For the fourth summer in a row, I'm co-teaching the four-week writing workshop that forms the core of the Ohio Writing Project. This is the second summer I've return from Detroit to southwestern Ohio and Miami University in order to continue my involvement with OWP. Why do it? Working with the writing project is like no other teaching experience. A room full of enthusiastic language arts and writing teachers, all teaching one another. Kindergarten, all the way up to 12th grade, all points in between. The entire day is interactive: teaching presentations and demos, visiting writers, extended writing periods, open mic lunches. I always walk away with ideas.
I always walk away feeling more like a writer then I have in months. Despite the intense contact time (five days a week, six-and-a-half hours a day), I always find lots of my own writing time, too. Last year, I drafted a short story, a whole article that found its way into Teaching English in the Two-Year College last month, a half dozen decent poems, and several writing assignments. This year, I'm working on an IRB proposal for the civic engagement research I'll be conducting this coming academic year and another short story--plus, reading a bunch of work (Jeff Grabill's book, Paula Matthieu's book, various Campus Compact documents, some great articles by Nedra Reynolds) that I'll draw on in the new research project.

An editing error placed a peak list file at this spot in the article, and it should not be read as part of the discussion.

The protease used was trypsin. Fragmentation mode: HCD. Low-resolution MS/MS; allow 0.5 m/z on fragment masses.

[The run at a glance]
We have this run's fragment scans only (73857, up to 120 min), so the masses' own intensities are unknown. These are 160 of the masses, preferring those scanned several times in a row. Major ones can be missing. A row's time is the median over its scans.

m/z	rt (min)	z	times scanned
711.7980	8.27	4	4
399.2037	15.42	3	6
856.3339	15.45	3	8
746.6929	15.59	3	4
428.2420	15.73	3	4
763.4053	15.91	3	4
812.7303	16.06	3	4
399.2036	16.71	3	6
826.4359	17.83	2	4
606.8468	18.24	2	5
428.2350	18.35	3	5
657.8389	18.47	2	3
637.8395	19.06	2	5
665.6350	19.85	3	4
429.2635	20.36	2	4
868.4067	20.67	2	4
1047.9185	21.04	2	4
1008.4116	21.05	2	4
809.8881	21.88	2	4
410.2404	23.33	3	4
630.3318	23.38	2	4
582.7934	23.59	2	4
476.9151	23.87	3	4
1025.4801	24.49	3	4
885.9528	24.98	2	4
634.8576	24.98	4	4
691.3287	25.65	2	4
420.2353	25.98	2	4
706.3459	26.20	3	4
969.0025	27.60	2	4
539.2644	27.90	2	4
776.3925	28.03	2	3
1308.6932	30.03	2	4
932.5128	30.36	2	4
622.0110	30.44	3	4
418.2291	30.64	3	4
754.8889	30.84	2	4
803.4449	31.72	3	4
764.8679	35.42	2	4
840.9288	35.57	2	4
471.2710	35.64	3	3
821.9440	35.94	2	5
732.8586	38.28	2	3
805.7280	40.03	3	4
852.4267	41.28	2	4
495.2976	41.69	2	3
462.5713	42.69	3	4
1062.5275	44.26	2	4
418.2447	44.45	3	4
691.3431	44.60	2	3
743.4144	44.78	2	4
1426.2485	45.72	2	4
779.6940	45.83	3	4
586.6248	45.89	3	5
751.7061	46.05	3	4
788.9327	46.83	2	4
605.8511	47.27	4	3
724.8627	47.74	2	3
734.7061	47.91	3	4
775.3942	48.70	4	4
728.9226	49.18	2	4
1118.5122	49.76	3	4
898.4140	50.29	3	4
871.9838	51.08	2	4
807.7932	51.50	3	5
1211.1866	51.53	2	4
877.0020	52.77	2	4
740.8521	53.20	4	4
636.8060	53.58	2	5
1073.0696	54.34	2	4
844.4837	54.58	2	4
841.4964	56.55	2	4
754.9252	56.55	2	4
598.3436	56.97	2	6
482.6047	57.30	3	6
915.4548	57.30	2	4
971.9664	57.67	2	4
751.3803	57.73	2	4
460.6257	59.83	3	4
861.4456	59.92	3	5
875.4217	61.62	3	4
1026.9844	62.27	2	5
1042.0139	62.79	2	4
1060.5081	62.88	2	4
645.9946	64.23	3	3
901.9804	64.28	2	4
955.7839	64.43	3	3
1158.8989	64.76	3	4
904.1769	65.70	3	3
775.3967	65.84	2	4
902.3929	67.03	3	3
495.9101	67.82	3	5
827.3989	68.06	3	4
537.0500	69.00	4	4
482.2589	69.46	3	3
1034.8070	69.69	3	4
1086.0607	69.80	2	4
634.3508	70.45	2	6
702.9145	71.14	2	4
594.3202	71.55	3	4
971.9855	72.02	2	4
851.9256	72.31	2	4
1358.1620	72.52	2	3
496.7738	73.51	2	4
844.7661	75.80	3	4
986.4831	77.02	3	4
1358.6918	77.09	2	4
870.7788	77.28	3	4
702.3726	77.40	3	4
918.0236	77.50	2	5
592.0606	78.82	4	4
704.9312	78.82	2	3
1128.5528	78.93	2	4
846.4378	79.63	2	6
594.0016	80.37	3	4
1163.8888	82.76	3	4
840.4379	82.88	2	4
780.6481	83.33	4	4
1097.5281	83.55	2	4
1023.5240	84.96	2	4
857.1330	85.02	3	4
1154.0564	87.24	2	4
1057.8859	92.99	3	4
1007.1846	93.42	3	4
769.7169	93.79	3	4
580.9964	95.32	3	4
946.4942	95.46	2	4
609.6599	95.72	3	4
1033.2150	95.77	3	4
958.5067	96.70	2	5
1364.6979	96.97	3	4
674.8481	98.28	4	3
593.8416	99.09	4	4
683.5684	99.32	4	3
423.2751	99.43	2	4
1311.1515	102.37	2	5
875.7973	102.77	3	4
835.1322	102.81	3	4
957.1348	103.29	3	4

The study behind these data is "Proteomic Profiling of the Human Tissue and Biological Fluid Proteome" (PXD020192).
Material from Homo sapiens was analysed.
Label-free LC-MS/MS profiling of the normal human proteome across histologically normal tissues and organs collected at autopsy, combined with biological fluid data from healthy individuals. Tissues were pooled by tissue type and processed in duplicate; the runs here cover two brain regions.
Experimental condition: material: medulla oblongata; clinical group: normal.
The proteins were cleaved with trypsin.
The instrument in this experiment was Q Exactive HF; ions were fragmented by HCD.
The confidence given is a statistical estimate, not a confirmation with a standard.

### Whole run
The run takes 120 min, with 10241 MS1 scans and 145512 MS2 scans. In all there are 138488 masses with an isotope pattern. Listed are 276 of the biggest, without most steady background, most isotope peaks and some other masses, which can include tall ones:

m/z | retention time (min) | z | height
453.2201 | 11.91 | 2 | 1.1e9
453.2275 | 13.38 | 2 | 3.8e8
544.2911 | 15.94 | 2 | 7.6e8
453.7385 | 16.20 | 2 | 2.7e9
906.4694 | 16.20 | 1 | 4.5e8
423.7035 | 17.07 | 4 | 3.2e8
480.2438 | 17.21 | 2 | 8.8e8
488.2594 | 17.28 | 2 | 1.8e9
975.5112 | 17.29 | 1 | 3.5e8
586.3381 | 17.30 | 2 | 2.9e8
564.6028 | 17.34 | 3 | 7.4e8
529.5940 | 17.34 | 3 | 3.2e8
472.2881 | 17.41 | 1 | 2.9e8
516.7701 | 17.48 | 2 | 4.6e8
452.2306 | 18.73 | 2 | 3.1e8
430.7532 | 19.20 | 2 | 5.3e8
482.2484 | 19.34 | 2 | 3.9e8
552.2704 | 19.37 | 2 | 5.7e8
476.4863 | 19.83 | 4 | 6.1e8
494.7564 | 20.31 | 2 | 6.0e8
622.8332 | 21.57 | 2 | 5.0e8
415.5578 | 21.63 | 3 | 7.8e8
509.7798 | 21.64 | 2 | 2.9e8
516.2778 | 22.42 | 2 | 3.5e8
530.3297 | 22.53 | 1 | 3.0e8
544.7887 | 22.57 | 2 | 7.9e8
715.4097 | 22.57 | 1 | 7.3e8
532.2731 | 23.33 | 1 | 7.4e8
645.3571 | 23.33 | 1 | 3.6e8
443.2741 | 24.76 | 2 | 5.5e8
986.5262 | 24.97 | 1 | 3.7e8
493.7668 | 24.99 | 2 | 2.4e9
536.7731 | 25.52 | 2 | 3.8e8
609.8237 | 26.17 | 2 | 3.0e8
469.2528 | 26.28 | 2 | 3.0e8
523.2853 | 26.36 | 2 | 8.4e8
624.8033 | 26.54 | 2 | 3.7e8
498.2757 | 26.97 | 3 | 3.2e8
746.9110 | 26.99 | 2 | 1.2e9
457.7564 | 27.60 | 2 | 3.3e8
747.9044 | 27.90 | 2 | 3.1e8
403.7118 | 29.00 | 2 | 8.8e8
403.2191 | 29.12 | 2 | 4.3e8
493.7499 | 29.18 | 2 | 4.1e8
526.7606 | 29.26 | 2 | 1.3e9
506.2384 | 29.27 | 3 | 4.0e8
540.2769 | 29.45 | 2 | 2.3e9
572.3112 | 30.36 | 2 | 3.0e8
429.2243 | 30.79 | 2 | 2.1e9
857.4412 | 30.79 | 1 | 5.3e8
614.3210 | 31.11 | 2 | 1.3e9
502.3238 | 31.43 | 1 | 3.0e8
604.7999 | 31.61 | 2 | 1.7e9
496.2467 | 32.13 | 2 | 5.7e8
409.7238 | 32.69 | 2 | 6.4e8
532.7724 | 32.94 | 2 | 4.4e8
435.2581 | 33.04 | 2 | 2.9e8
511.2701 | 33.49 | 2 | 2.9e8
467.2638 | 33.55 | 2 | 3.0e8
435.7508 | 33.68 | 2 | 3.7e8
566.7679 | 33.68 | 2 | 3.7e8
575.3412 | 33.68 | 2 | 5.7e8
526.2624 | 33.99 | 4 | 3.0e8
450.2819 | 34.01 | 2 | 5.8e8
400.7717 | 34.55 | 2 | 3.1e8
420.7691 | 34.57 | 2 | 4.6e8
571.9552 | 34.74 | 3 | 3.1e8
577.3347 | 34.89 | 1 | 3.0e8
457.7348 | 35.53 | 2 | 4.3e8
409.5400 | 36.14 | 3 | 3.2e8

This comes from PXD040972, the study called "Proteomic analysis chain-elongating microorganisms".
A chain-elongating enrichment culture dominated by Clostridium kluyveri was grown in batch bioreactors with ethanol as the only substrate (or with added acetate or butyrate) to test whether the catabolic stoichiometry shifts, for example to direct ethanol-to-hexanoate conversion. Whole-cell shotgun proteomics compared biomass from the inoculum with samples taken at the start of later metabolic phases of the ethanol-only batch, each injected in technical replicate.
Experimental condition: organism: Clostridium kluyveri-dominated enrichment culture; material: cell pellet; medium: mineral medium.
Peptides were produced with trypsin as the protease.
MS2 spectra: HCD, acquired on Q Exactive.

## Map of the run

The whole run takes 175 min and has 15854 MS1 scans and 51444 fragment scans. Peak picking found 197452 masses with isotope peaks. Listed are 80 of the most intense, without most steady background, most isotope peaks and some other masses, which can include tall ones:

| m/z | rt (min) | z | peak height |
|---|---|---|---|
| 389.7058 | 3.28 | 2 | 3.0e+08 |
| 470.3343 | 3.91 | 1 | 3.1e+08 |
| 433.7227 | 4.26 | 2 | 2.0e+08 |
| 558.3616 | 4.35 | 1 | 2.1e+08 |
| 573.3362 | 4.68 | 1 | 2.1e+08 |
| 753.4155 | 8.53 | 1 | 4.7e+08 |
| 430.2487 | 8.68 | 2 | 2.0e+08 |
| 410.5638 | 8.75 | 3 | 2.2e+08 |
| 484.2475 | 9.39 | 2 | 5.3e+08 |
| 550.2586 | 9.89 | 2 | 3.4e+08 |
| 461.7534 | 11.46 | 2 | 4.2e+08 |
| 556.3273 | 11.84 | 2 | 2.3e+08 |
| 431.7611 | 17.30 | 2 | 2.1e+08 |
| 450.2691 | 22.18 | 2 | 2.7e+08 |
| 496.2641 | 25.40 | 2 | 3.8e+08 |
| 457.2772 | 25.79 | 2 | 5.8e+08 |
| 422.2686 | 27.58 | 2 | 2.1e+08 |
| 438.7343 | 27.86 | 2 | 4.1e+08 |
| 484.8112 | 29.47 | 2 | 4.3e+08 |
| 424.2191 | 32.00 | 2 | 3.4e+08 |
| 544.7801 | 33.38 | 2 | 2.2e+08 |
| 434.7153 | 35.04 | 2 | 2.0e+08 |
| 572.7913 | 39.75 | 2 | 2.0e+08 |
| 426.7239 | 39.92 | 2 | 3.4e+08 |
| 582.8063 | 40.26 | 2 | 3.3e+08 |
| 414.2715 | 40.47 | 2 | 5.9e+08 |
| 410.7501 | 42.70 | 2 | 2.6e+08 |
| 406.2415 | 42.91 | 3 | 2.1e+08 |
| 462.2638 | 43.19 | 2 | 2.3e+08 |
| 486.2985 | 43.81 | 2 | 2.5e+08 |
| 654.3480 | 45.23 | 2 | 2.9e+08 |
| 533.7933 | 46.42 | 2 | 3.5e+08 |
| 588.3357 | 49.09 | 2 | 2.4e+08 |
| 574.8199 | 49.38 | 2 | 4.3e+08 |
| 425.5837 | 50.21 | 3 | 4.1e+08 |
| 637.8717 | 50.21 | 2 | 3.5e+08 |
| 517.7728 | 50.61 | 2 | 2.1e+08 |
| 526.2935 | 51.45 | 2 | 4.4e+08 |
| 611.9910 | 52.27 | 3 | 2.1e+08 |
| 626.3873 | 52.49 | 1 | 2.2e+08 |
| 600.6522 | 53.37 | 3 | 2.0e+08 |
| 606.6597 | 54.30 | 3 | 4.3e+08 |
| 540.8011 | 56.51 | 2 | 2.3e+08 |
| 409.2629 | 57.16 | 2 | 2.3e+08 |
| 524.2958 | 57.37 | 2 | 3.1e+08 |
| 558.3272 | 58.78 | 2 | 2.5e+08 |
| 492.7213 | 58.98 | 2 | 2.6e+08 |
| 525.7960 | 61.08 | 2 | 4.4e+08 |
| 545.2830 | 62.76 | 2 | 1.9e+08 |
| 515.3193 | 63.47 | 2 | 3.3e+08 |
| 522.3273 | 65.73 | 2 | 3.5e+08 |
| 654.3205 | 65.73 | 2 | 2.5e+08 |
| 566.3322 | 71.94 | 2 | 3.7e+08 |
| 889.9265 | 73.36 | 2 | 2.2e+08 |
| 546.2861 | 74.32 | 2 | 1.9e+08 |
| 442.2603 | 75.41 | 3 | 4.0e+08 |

Worth spending four weeks away from the motor city? You bet.